The labels we have for supremely talented youngsters are often overused, for every 'next big thing' that emerged as a world beater (ie. Michael Phelps, Aaron Peirsol, Ian Thorpe), you will find scores more that failed to reach the lofty heights that many pre-emptively forecasted. This weekend in Japan, 14-year-old Kanako Watanabe has set herself up for such a label. After a solid 31.83 in the 50 Breast and an exceptional 1:07.10 in the 100 Breast, Watanabe saved her best performance for last as she clocked a truly world class 2:23.90 in the 200 Breast. To put the time in some context, it is 0.4 seconds faster than Amanda Beard's fifth-placed finish at last year's Pan Pacs and moves Watanabe to second in this year's world rankings.
Unfortunately Japan has already selected their World Championship team, and Watanabe isn't on it after just missing out on selection at Japanese Nationals. She will, however, have a chance to compete at the World Junior Championships in Peru in August.
If everything goes according to plan, she should continue to improve. Leisel Jones broke through as a 15-year-old and developed into one of the greatest ever female Breaststrokers. Agnes Kovacs won silver in Atlanta aged 15, before winning gold in Sydney four years later. Amanda Beard won silver in the 100 and 200 Breast in Atlanta, aged 14, and then took Gold in Athens in the 200 Breaststroke. She is certainly not the first 14-year-old Breaststroke star to hit the big time. Women's Breaststroke, however, has also seen its fair share of youngsters who shone brightly for a short amount of time. Whether it is physiological or mental, some Breaststrokers struggle to come close to the times they were doing as 14 or 15 year olds.
Two reasons for optimism a) Japan leads the world in men's Breaststroke, clearly they have a great programme going over there, b) Watanabe has some fierce domestic competition in the forms of Satomi Suzuki and Rie Kanetou that should help her continue to progress.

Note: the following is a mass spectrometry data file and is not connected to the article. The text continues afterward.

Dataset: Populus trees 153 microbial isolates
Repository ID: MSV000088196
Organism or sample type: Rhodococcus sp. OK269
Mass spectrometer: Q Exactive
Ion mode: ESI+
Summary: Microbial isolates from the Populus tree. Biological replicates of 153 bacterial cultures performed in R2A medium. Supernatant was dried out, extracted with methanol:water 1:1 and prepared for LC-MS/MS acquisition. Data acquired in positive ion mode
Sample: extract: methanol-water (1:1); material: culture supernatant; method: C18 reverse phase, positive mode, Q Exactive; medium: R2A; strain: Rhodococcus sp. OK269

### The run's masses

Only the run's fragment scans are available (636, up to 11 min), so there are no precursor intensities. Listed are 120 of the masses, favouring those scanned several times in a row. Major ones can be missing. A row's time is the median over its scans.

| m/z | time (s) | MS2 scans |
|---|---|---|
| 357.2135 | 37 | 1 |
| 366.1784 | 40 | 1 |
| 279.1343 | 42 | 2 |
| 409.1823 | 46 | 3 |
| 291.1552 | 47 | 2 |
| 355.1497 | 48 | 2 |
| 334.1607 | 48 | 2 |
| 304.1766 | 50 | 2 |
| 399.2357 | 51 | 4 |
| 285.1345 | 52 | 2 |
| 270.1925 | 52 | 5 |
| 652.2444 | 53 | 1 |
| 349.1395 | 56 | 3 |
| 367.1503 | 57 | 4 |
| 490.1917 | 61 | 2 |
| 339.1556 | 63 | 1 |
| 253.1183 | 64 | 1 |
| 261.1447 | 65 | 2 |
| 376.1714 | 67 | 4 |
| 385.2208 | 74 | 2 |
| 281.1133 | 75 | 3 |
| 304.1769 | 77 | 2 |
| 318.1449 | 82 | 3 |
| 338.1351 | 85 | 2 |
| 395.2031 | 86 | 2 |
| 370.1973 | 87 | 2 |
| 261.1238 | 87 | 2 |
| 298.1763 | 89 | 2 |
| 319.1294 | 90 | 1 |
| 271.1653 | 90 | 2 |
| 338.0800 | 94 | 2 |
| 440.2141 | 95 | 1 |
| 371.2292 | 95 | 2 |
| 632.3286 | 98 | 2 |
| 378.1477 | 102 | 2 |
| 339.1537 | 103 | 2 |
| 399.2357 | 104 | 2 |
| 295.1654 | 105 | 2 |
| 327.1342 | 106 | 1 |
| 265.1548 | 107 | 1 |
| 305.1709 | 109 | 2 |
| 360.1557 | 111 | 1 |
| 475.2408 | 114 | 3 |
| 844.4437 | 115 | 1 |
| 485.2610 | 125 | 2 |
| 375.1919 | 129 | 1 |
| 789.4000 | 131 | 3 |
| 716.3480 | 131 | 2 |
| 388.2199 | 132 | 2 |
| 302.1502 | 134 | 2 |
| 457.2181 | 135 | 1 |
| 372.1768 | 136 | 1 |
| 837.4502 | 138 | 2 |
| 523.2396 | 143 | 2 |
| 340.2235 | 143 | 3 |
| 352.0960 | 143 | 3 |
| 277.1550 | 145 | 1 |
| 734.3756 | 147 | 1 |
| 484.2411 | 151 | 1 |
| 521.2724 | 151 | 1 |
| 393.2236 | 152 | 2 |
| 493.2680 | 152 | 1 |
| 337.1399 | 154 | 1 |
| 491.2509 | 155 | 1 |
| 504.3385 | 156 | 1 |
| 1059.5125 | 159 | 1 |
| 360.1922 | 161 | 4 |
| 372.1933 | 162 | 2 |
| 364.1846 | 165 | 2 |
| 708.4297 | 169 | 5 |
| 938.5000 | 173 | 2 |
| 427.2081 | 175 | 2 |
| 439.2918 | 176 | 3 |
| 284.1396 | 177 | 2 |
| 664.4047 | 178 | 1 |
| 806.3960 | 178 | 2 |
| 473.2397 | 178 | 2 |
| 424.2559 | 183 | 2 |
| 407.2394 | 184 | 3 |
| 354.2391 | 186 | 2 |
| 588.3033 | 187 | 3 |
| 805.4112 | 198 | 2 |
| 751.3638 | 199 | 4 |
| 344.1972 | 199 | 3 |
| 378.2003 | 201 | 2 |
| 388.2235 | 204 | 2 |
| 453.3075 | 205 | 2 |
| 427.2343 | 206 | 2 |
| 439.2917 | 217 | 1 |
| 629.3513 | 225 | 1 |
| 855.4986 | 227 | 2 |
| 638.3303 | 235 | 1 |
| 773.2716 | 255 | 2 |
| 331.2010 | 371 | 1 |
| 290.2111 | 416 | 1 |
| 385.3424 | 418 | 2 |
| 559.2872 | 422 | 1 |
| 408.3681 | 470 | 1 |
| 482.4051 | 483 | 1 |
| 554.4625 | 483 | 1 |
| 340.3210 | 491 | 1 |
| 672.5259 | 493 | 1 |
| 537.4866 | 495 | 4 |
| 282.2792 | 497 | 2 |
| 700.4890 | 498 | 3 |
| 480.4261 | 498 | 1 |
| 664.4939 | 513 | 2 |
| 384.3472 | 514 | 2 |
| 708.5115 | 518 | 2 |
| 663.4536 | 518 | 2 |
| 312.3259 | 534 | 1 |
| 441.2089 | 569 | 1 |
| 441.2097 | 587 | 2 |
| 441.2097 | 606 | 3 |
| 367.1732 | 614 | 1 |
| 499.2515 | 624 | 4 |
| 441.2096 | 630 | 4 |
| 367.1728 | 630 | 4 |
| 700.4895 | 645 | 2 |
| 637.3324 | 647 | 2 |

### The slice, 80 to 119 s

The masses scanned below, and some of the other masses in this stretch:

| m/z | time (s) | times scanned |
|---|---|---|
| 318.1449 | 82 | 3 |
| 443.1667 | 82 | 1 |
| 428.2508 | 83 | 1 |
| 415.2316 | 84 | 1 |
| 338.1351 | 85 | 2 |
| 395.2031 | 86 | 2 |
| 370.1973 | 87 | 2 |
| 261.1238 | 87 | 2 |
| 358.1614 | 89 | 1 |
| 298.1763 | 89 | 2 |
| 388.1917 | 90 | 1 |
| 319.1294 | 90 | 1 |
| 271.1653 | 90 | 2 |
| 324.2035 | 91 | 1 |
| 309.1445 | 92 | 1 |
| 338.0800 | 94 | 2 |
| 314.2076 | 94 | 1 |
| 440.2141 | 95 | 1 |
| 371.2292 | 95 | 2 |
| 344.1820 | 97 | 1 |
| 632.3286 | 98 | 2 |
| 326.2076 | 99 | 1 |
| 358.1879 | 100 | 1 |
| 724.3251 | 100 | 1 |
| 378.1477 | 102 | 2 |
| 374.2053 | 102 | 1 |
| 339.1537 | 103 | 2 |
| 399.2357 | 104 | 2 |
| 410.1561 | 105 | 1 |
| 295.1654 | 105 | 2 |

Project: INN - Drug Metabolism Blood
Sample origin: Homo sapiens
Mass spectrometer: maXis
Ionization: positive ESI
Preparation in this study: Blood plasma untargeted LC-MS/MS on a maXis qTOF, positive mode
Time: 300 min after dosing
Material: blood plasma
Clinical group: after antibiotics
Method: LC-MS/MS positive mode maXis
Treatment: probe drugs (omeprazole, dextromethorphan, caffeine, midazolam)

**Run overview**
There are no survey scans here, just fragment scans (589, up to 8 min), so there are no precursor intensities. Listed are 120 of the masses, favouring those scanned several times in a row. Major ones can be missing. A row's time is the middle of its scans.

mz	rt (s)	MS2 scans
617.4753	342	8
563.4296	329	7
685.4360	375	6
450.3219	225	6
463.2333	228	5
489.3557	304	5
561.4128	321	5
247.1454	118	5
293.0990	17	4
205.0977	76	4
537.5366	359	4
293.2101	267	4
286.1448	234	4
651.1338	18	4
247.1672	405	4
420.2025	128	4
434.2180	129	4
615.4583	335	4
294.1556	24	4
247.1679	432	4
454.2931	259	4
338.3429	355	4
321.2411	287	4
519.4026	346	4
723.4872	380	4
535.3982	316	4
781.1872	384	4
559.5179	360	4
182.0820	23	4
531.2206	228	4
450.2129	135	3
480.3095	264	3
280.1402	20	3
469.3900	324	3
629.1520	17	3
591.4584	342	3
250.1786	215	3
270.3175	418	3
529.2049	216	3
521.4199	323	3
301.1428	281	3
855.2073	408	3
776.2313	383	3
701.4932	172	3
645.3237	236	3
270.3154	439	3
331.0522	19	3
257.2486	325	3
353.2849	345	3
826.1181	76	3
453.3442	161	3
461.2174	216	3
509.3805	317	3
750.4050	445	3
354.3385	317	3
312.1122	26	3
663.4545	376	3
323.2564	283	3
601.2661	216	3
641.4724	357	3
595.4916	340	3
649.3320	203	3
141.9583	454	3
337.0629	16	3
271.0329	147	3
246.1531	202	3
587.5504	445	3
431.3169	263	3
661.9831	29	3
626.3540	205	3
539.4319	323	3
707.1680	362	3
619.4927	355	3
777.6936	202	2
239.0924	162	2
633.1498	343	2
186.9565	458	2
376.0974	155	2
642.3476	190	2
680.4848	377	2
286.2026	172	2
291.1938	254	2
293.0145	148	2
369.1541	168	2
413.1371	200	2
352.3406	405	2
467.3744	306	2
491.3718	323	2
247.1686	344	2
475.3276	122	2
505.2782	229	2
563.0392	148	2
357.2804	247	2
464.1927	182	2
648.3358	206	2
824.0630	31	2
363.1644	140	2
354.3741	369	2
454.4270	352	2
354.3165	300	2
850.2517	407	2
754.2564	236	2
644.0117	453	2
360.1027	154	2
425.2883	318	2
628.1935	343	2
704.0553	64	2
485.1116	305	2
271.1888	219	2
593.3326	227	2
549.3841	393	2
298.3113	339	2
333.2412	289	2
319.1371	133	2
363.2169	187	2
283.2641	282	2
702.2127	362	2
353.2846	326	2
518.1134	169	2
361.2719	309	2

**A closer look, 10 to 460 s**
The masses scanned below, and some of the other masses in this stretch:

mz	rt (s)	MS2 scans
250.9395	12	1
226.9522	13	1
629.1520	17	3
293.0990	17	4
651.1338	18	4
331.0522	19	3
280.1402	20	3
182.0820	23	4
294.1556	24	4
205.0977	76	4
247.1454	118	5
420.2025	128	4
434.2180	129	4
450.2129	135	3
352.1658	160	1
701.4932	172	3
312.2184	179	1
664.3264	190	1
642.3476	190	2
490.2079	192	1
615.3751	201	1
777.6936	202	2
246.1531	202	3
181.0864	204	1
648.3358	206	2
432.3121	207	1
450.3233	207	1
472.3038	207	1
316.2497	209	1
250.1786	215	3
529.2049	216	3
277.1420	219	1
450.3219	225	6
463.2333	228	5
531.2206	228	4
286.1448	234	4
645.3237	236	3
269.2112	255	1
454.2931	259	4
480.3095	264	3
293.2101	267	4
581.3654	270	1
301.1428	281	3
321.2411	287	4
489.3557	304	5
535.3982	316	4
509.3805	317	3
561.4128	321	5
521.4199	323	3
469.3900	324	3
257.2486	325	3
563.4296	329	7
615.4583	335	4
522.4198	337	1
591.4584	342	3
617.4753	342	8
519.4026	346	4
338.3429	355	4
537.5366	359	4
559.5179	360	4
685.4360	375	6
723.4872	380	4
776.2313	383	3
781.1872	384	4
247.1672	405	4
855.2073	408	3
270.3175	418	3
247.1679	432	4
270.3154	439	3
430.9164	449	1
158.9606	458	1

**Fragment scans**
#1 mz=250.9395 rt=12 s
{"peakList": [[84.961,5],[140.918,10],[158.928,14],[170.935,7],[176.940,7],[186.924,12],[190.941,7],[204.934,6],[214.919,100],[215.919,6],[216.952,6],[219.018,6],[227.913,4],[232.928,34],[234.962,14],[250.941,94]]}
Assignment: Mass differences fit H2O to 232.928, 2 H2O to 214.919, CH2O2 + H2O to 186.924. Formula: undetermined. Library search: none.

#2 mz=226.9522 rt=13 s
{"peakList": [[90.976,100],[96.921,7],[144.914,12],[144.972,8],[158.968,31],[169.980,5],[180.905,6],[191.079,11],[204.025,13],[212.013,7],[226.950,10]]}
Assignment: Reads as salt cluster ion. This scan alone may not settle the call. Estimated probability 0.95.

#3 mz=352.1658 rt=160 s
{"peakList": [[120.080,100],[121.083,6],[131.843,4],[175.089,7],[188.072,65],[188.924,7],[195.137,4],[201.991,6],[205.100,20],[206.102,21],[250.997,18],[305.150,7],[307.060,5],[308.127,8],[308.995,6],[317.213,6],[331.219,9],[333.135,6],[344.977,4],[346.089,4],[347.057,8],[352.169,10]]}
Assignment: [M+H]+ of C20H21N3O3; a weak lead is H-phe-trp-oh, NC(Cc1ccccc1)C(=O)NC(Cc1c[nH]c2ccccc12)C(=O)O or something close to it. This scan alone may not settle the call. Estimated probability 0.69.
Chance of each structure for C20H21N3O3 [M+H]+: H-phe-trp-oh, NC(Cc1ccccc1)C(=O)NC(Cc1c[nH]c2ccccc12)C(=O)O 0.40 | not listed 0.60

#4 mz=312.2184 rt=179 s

Other Day Three Highlights
• Kosuke Kitajima got back to winning ways in the men's 200 Breast. He was able to hang on to win from a fast finishing Kazuki Ohtsuka 2:11.43 to 2:11.52. The time is not exceptional, but it is an encouraging sign that the groin injury Kitajima suffered at Japanese Nationals is on the mend. More concerning is the swim from Ryo Tateishi. He led the race at 150m in a time of 1:36.37, before falling off badly to 7th. His final 50m time of 38.38 was over a second slower than Watanabe's final 50 in the women's race.
• Emu Higuchi, 15, set a Japanese Junior record in the 200 IM. She finished second in the race in a time of 2:13.53, behind Izumi Katou's 2:12.99. Japan's strength in depth, coupled with some potential superstar youths emerging, point to the fact that a golden era of Japanese swimming might not be far away.
• Aya Terakawa swam under 28 seconds for a second time this year in the 50 Back. She is faster at this point in the year in both the 50 and 100 Back than she was last year. The signs look very good for Terakawa in Shanghai.
• Takuro Fujii reinforced his status as a medal contender in the 100 Fly. His time of 52.18 was slightly down on his 2nd ranked time in the world of 51.84 set at Japanese Nationals, but shows a good level of consistency. I would still take Phelps, Cavic and Dunford over Fujii, but I have him in the same tier as Huegill, Korotyshkin, Verlinden and McGill and a likely finalist in Shanghai.
That wraps up the 2011 Japan Open. As it seems to do every year, it has thrown up a number of world class times to whet the appetite ahead of Shanghai. One story though should dominate all others, the emergence of Kanako Watanabe.